/ Articles / Lakeland Airport Commission considers CARES Act funding use

Lakeland Airport Commission considers CARES Act funding use

June 30, 2020 by Kayla Houp

The Lakeland Airport Commission on Thursday, June 25, considered the status of its CARES Act funding request as well as possible uses for the $30,000 of funding.

One possible use for the funding the commission was pursing was using a portion of the funding to pay for crack sealing for the airport taxiway.

“I’ve always wanted to do some crack sealing,” airport manager Jon Schmitz said.

“It needs it,” commission chair Brandon Baker said. “It’s bad.”

The commission considered a proposal from Pitlik & Wick for the taxiway project in the amount of $17,250.

“The question for you is how much do we wanna spend on that taxiway of our $30,000,” Schmitz said, stating the remainder of the funds would be used to reduce the commission’s match responsibility for the recent change orders approved for the airport fence project.

Commission member Matt Gaulke recused himself from the discussion.

“Who bid on it besides Pitlik?” commission member Chuck Dorwick asked.

“Nobody, because we’re trying to maneuver this without bidding,” Schmitz said. “They have a special two-step process, and this is just a temporary emergency repair. We’re not doing all of it.”

Schmitz clarified if they were to crack seal the entire taxiway, then the project would have to go out for bid.

“I would make a motion that we accept this bid and do the crack sealing,” commission member Jeff Hunter stated.

Hunter said “nobody can really compete” with Pitlik & Wick due to the company’s ownership of the pits.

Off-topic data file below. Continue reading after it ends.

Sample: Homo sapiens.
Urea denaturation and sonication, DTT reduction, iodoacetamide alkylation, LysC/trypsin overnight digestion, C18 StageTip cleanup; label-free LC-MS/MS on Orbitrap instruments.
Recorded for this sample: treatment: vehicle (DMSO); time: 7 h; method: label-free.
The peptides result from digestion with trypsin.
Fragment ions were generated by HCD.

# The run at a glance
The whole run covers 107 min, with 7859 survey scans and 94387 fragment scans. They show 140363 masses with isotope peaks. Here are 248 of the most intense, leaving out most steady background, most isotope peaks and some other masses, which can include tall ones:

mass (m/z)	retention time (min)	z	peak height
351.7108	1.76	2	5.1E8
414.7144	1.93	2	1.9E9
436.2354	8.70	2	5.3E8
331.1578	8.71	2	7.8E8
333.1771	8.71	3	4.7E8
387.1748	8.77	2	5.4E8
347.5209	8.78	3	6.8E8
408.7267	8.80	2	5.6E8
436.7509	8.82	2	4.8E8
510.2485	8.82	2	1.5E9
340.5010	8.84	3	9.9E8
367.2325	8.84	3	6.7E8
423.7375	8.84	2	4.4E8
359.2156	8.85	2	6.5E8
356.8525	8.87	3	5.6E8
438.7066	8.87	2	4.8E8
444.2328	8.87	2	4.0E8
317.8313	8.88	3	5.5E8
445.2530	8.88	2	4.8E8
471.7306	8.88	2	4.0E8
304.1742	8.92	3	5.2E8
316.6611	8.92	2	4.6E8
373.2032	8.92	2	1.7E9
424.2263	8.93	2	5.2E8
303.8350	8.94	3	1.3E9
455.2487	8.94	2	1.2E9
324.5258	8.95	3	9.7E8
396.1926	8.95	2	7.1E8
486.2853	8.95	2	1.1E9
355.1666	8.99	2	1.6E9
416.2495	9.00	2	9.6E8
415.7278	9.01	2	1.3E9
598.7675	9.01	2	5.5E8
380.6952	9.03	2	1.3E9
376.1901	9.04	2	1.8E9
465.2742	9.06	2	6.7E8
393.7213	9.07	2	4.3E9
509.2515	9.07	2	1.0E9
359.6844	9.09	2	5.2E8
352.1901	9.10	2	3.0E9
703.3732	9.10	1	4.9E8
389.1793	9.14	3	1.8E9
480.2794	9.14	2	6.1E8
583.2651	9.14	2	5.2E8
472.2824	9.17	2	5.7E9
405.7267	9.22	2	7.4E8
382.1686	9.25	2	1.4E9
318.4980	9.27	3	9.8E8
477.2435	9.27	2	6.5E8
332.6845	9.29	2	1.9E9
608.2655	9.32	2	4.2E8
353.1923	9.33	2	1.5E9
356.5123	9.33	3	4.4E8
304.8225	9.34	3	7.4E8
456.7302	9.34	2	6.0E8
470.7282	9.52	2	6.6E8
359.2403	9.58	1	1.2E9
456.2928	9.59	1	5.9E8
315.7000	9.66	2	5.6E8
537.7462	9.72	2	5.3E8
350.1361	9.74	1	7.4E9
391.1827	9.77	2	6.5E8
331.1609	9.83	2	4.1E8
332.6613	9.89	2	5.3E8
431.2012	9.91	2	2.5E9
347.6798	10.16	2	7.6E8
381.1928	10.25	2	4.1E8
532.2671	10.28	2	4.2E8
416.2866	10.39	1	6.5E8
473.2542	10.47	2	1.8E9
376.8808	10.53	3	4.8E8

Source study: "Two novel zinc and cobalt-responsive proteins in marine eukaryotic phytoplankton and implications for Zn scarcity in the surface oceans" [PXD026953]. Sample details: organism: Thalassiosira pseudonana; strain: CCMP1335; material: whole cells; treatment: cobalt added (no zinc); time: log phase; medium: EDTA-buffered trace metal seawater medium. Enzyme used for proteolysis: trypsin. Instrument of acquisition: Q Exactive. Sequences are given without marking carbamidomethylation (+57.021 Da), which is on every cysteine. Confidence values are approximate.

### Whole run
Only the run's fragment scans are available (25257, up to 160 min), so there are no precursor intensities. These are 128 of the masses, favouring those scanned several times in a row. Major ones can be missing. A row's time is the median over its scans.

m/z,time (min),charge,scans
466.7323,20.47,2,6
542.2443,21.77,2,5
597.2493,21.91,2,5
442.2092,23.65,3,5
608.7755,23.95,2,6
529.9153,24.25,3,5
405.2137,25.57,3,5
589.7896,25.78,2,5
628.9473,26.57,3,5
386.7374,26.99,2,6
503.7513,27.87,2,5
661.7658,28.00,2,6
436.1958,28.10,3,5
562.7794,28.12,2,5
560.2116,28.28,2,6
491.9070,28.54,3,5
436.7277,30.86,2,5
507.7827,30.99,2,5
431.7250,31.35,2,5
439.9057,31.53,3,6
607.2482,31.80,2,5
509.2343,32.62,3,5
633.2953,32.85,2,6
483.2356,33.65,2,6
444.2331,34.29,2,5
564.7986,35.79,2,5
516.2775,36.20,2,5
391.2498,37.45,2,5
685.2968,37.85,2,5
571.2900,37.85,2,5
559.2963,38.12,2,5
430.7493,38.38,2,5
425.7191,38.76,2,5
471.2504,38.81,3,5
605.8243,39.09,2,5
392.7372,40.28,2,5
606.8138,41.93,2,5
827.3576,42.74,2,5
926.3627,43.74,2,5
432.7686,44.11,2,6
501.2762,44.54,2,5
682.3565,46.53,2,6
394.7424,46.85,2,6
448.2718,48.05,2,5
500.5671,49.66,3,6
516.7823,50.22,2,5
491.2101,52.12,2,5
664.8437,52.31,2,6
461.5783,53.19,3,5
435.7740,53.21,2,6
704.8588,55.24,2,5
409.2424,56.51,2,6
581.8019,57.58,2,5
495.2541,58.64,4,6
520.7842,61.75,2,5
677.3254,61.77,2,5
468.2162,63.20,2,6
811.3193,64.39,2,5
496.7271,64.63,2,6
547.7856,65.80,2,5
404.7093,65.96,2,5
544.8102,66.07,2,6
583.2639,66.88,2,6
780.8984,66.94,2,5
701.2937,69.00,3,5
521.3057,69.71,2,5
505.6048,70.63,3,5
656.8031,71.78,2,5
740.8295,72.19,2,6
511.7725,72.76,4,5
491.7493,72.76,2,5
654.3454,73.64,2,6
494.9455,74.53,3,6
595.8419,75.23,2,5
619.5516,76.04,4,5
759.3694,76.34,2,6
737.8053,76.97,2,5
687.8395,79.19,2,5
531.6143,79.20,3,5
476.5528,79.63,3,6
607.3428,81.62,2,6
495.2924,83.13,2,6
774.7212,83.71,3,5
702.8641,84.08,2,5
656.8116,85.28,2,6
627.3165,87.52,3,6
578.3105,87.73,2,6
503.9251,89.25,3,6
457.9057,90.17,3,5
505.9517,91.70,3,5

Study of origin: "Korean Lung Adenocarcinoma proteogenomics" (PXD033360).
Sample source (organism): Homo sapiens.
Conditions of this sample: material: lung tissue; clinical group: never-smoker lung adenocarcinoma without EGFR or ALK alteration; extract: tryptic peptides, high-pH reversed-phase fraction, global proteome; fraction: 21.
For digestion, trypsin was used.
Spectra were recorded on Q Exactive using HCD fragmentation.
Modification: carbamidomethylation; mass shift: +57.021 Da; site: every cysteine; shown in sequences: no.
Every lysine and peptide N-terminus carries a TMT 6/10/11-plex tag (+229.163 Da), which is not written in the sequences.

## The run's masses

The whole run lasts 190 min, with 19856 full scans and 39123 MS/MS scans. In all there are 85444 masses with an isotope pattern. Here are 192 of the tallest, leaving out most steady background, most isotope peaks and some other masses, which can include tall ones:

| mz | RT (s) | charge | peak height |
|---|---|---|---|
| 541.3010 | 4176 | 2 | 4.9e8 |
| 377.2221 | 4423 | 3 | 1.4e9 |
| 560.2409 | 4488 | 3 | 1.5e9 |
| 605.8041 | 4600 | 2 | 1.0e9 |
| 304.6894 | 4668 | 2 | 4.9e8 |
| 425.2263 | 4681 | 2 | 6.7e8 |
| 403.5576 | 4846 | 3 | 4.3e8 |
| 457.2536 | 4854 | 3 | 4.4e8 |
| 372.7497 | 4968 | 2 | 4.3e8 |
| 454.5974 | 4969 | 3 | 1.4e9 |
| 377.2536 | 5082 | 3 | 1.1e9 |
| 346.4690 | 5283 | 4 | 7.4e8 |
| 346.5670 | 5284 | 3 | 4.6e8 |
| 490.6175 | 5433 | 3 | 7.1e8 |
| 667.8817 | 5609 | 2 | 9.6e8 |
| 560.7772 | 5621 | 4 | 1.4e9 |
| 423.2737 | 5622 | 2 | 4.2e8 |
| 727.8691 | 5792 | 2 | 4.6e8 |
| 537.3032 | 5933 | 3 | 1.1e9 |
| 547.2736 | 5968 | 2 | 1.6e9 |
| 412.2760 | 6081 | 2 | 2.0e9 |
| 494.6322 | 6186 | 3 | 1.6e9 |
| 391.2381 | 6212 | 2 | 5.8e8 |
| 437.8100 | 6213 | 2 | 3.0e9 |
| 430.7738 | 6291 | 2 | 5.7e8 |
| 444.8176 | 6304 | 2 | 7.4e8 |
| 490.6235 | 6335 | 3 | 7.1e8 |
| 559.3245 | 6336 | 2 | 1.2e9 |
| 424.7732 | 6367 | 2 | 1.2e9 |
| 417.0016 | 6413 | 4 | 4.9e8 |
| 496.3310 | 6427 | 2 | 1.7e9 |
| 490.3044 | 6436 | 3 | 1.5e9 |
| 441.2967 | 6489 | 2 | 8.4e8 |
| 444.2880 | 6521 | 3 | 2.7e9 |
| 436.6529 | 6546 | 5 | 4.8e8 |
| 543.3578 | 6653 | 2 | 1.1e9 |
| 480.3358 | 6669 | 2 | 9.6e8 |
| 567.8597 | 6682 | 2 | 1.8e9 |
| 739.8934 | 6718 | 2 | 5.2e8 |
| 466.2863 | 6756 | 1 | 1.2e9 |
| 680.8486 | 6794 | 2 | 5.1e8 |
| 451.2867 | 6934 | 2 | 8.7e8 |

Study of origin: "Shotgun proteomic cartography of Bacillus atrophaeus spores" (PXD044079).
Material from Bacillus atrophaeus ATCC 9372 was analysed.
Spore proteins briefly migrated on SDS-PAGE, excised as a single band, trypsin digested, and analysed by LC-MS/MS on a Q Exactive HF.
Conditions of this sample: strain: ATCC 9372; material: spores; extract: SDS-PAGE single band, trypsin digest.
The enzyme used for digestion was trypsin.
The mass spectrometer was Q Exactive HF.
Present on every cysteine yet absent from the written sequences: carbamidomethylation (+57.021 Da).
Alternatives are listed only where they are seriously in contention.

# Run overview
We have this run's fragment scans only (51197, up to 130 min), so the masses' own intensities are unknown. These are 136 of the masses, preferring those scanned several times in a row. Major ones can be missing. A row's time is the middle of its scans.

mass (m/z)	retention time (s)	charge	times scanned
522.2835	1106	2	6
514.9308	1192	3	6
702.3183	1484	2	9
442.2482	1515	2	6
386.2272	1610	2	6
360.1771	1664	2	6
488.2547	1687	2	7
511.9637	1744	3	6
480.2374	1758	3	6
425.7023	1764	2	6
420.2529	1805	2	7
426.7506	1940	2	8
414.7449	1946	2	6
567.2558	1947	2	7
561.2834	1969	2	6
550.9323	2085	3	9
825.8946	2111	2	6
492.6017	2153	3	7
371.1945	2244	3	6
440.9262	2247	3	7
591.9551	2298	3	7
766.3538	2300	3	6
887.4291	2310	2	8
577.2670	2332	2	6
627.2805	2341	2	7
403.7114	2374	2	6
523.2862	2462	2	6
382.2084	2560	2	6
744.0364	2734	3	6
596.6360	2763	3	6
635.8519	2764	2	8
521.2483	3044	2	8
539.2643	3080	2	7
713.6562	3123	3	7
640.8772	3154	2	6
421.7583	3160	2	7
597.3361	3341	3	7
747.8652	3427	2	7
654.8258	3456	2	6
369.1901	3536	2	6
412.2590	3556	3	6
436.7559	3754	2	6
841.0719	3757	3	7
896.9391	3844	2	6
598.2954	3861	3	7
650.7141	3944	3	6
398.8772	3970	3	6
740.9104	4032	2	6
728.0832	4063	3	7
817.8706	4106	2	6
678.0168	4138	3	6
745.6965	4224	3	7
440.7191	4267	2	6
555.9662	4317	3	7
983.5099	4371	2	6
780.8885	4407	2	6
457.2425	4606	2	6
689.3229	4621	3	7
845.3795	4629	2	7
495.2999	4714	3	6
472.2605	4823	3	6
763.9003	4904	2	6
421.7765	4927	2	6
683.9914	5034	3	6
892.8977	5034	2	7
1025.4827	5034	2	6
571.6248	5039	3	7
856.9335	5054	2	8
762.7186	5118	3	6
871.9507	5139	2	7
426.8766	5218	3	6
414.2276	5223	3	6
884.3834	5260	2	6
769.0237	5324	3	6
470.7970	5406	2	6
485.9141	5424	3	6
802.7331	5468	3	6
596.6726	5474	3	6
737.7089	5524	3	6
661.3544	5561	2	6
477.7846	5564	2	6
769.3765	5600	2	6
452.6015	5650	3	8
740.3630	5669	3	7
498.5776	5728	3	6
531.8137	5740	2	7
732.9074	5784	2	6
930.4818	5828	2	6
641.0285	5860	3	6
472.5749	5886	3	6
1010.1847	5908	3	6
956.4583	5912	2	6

“Anybody that’s gonna bid against them has to buy their product from them,” Hunter explained.

“I don’t know, can we make that motion?” Dorwick asked, referencing the agenda. “Is it on the agenda. Show it to me on the agenda.”

“CARES Act funding,” Schmitz stated. “The use of CARES Act funding for crack sealing and matching dollars to cover the matching.”

“It doesn’t really say specifically that we’re making a decision,” Hunter said. “It’s on here, but it doesn’t say. It’s a status of the report for review.”

“Well, the review is how we’re gonna use it,” Schmitz said.

Hunter asked if there was going to be a problem if the commission waited until its next meeting to decide.

“Yes,” Schmitz said. “The CARES Act is supposed to be used right away.”

“I guess Chuck is right,” Hunter said. “I don’t really see where we can ... it’s really not in there.”

While the approval of using CARES Act funds to pay for the taxiway crack seal project wasn’t on the commission’s agenda, Hunter said they could host a special meeting to make the decision.

“I’m OK with that,” Baker said. “Might as well make it legit.”

Baker asked Schmitz if he felt the decision had to be made before the commission’s meeting in July.

“I do,” Schmitz said. “What I’m going to do is pay our match with the CARES Act, which we have to pay anyway, and worry about crack seal at the next meeting, rather than have a special meeting.”


Fencing update

Schmitz informed the commission the changes approved at the commission’s previous meeting had been implemented.

He said he and Matt Yentz from Strand Associates had checked out the fence the previous week.

“He said the snowmobile club approved the changes as you guys approved them,” Schmitz said. “I have an issue, and I told Yentz, that the fence is still way too close to Propwash Bay Road.”

Schmitz said the agreement the commission had come to with the Wisconsin Bureau of Aeronautics would have the BOA paying for 50% of the costs for the change order.

“We pick up a $28,000 cost and a $14,000 bill,” Schmitz said. 

Schmitz urged the commission to look at the area of fencing near Propwash Bay Rd.

“There’s nothing we can do about it now, I think things have been done,” Schmitz said. “But other than that one spot, I think they did a good job.”

Schmitz said the fencing project was almost done.

Kayla Houp may be reached via email at [email protected]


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